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Fading Ink

Fading Ink. All recent print metrics – daily and Sunday newspaper circulation, ad revenues, newsroom employment, daily and Sunday newspaper readership demographics and magazine newsstand and subscription sales – were on a steady downward course.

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Fading Ink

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  1. Fading Ink • All recent print metrics – daily and Sunday newspaper circulation, ad revenues, newsroom employment, daily and Sunday newspaper readership demographics and magazine newsstand and subscription sales – were on a steady downward course. • After 10 consecutive years of circulation declines (September 2003–September 2012), daily newspapers achieved a 3% increase during September 2013, only to see it reverse again, with a 3.3% decrease for September 2014. • Sunday newspaper’s circulation declined every year, September 2003–September 2011. Circulation increased 0.6% during September 2012 and 1.6% for September 2013, but then decreased the same as dailies, or 3.3%, for September 2014.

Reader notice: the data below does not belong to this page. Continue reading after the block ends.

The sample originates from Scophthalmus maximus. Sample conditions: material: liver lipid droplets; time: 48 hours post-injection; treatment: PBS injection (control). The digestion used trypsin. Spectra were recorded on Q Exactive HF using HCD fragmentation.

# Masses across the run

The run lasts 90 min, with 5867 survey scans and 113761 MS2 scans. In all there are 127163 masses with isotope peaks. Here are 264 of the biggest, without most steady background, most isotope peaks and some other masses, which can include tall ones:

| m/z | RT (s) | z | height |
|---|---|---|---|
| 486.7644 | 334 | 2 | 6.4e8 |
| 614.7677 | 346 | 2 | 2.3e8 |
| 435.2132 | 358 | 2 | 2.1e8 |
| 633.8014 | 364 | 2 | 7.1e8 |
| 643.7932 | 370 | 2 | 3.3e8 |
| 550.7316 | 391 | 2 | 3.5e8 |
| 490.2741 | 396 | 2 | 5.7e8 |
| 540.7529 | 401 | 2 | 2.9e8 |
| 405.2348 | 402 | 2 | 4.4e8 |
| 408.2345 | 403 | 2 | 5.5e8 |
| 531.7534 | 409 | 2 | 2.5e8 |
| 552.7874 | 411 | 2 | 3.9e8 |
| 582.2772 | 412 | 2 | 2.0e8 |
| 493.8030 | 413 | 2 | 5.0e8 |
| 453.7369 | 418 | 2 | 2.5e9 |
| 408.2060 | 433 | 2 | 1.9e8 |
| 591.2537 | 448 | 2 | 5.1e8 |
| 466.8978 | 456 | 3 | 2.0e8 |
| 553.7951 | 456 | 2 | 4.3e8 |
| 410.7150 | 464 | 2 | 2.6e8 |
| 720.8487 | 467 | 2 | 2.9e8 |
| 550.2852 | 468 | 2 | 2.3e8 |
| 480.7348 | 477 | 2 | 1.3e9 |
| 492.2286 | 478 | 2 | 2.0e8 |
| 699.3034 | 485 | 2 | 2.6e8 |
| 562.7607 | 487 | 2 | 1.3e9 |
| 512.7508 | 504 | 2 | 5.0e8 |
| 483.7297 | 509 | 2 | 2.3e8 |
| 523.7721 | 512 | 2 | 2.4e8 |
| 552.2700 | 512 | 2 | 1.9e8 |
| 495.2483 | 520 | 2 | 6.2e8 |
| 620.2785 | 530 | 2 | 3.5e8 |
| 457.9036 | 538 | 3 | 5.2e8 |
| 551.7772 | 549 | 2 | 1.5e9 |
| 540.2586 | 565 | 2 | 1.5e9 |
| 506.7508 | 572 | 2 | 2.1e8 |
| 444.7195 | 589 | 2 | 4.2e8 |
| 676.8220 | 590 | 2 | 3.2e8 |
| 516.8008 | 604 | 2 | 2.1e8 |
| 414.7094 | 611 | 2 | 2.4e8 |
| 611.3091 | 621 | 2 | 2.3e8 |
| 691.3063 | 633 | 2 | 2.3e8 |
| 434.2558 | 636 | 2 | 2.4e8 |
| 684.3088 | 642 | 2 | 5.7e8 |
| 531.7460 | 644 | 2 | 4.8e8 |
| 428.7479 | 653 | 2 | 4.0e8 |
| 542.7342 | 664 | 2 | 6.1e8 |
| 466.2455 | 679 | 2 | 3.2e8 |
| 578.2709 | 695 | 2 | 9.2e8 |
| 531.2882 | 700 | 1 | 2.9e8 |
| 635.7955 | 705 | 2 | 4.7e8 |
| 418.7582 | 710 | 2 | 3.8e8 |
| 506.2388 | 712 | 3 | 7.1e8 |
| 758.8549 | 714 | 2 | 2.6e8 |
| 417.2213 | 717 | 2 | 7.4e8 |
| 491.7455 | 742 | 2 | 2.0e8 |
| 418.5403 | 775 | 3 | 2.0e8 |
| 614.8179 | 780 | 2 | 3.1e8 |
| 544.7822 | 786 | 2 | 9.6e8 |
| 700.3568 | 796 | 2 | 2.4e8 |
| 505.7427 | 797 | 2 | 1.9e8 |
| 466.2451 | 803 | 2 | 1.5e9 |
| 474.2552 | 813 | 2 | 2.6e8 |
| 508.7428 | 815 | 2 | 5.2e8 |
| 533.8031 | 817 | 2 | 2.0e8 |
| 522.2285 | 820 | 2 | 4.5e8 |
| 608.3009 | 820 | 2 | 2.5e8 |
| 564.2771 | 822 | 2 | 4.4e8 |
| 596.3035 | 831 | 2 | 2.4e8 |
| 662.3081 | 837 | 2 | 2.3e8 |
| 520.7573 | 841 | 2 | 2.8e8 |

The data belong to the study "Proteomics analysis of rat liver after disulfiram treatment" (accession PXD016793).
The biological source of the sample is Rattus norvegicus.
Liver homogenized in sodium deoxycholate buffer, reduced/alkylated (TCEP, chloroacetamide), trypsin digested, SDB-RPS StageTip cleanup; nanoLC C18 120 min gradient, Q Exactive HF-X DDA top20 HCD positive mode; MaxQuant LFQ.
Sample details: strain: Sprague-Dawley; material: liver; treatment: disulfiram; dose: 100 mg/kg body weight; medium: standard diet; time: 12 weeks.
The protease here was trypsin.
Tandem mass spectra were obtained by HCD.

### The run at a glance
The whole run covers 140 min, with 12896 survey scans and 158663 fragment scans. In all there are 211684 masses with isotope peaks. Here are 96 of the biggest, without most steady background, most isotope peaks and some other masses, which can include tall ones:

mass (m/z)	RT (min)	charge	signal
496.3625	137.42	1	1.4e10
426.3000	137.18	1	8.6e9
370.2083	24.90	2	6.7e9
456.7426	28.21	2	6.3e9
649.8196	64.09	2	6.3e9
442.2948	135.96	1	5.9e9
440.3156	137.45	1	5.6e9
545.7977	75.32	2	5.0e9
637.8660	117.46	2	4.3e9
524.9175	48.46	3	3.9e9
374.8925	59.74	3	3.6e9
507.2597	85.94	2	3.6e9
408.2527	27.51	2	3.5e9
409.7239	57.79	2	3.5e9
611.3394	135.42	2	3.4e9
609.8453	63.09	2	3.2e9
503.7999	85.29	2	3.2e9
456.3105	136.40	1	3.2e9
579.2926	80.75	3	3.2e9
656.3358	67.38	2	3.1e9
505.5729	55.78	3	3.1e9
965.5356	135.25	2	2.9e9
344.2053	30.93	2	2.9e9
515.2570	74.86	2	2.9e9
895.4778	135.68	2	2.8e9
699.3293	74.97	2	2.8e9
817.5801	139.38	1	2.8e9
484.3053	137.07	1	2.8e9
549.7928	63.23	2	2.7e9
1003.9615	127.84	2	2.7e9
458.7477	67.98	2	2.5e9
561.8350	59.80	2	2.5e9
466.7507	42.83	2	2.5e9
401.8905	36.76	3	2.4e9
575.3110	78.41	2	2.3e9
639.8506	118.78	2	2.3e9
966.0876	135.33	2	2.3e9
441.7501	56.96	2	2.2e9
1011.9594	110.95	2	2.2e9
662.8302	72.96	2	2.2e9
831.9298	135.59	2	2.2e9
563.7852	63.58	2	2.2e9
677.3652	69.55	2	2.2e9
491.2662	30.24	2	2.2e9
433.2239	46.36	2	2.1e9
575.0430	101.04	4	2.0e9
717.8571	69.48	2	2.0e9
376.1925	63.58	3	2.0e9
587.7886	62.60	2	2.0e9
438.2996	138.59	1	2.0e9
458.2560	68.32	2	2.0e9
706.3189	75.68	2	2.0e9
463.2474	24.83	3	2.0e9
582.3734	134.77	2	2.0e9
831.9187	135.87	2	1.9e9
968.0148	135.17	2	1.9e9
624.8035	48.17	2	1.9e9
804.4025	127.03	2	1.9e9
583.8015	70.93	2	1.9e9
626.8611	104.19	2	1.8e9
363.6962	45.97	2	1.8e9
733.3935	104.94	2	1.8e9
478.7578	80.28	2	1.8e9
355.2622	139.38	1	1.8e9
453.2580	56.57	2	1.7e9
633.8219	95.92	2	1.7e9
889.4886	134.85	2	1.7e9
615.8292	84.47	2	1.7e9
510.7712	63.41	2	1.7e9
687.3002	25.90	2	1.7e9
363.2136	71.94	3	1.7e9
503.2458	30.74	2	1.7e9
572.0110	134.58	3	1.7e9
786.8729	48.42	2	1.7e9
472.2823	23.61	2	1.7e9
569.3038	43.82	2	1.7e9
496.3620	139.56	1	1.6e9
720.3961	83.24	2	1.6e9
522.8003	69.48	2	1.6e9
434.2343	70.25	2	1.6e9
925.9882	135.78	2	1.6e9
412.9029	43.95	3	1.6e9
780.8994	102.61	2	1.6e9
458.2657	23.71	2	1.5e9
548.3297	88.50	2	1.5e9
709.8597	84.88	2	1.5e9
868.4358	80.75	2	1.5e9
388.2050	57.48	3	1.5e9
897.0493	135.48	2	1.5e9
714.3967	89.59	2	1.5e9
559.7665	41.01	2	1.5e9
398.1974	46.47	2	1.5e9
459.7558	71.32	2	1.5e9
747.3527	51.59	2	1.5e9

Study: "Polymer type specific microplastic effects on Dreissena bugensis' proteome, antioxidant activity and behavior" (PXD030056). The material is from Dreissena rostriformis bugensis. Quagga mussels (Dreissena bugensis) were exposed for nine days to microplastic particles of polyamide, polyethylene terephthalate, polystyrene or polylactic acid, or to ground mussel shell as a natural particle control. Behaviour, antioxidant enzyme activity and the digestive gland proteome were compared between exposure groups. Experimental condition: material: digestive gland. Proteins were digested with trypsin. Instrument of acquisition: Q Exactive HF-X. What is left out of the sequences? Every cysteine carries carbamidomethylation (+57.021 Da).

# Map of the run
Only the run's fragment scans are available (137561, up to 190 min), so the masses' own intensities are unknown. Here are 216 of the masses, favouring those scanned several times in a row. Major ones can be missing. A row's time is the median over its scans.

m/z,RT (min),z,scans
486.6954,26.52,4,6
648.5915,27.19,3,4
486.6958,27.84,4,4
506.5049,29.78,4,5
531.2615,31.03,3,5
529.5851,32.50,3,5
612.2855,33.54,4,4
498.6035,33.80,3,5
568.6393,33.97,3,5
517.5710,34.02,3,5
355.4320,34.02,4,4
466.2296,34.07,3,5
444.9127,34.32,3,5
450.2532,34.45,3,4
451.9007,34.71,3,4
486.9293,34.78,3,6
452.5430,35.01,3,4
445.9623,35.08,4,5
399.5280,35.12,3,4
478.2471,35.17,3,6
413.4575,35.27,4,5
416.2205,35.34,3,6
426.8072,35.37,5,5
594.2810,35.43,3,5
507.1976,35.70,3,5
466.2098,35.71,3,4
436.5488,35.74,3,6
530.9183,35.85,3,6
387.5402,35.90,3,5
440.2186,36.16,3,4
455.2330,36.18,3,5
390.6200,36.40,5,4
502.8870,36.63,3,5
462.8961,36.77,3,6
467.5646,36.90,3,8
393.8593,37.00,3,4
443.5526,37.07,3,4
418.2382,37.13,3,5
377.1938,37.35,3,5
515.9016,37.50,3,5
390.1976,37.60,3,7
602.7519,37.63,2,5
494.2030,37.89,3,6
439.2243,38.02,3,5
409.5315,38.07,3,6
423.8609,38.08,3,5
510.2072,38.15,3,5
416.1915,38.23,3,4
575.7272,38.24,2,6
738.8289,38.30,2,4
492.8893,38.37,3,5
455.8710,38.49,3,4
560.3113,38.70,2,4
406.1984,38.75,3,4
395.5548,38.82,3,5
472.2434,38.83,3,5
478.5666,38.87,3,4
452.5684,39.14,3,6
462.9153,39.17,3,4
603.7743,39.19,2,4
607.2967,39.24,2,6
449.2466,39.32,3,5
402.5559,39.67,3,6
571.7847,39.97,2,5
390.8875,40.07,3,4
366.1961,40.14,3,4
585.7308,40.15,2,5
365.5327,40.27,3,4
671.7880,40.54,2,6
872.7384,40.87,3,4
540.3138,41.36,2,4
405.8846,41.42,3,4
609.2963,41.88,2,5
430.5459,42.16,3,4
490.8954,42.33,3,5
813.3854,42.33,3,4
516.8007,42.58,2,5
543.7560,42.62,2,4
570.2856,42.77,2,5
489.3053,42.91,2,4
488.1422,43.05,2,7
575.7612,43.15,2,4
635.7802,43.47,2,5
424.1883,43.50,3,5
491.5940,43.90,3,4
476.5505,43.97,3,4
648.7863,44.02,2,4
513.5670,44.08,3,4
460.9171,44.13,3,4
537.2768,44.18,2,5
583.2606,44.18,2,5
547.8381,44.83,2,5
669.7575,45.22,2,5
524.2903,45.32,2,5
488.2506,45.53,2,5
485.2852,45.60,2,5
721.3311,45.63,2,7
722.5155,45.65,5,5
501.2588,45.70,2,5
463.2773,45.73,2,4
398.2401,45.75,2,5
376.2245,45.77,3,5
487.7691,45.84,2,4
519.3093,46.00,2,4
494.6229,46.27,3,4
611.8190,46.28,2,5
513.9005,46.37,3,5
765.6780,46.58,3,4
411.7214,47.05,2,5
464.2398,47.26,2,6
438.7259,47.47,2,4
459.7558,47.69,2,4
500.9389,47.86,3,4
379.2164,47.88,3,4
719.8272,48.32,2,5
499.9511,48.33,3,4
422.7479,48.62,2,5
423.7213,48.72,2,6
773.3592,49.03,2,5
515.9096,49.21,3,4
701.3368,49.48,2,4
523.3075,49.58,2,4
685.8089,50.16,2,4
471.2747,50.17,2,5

2. Magazine Circulation Degradation • Similarly, overall circulation of consumer magazines decreased seven consecutive years, 2008–2014, with 2014’s 2.2% decline equally the highest for the period, 2009’s 2.2% decrease. • Although subscriptions recorded increases during 2011 and 2012, they were negligible to non-existent, at 0.04% and 0.5%, respectively, but then decreased 1.16% for 2014. • Single-copy, or newsstand, sales suffered the most during this seven-year period, averaging a bit more than a 10% decline per year and performing the worst during 2014, decreasing 14.2%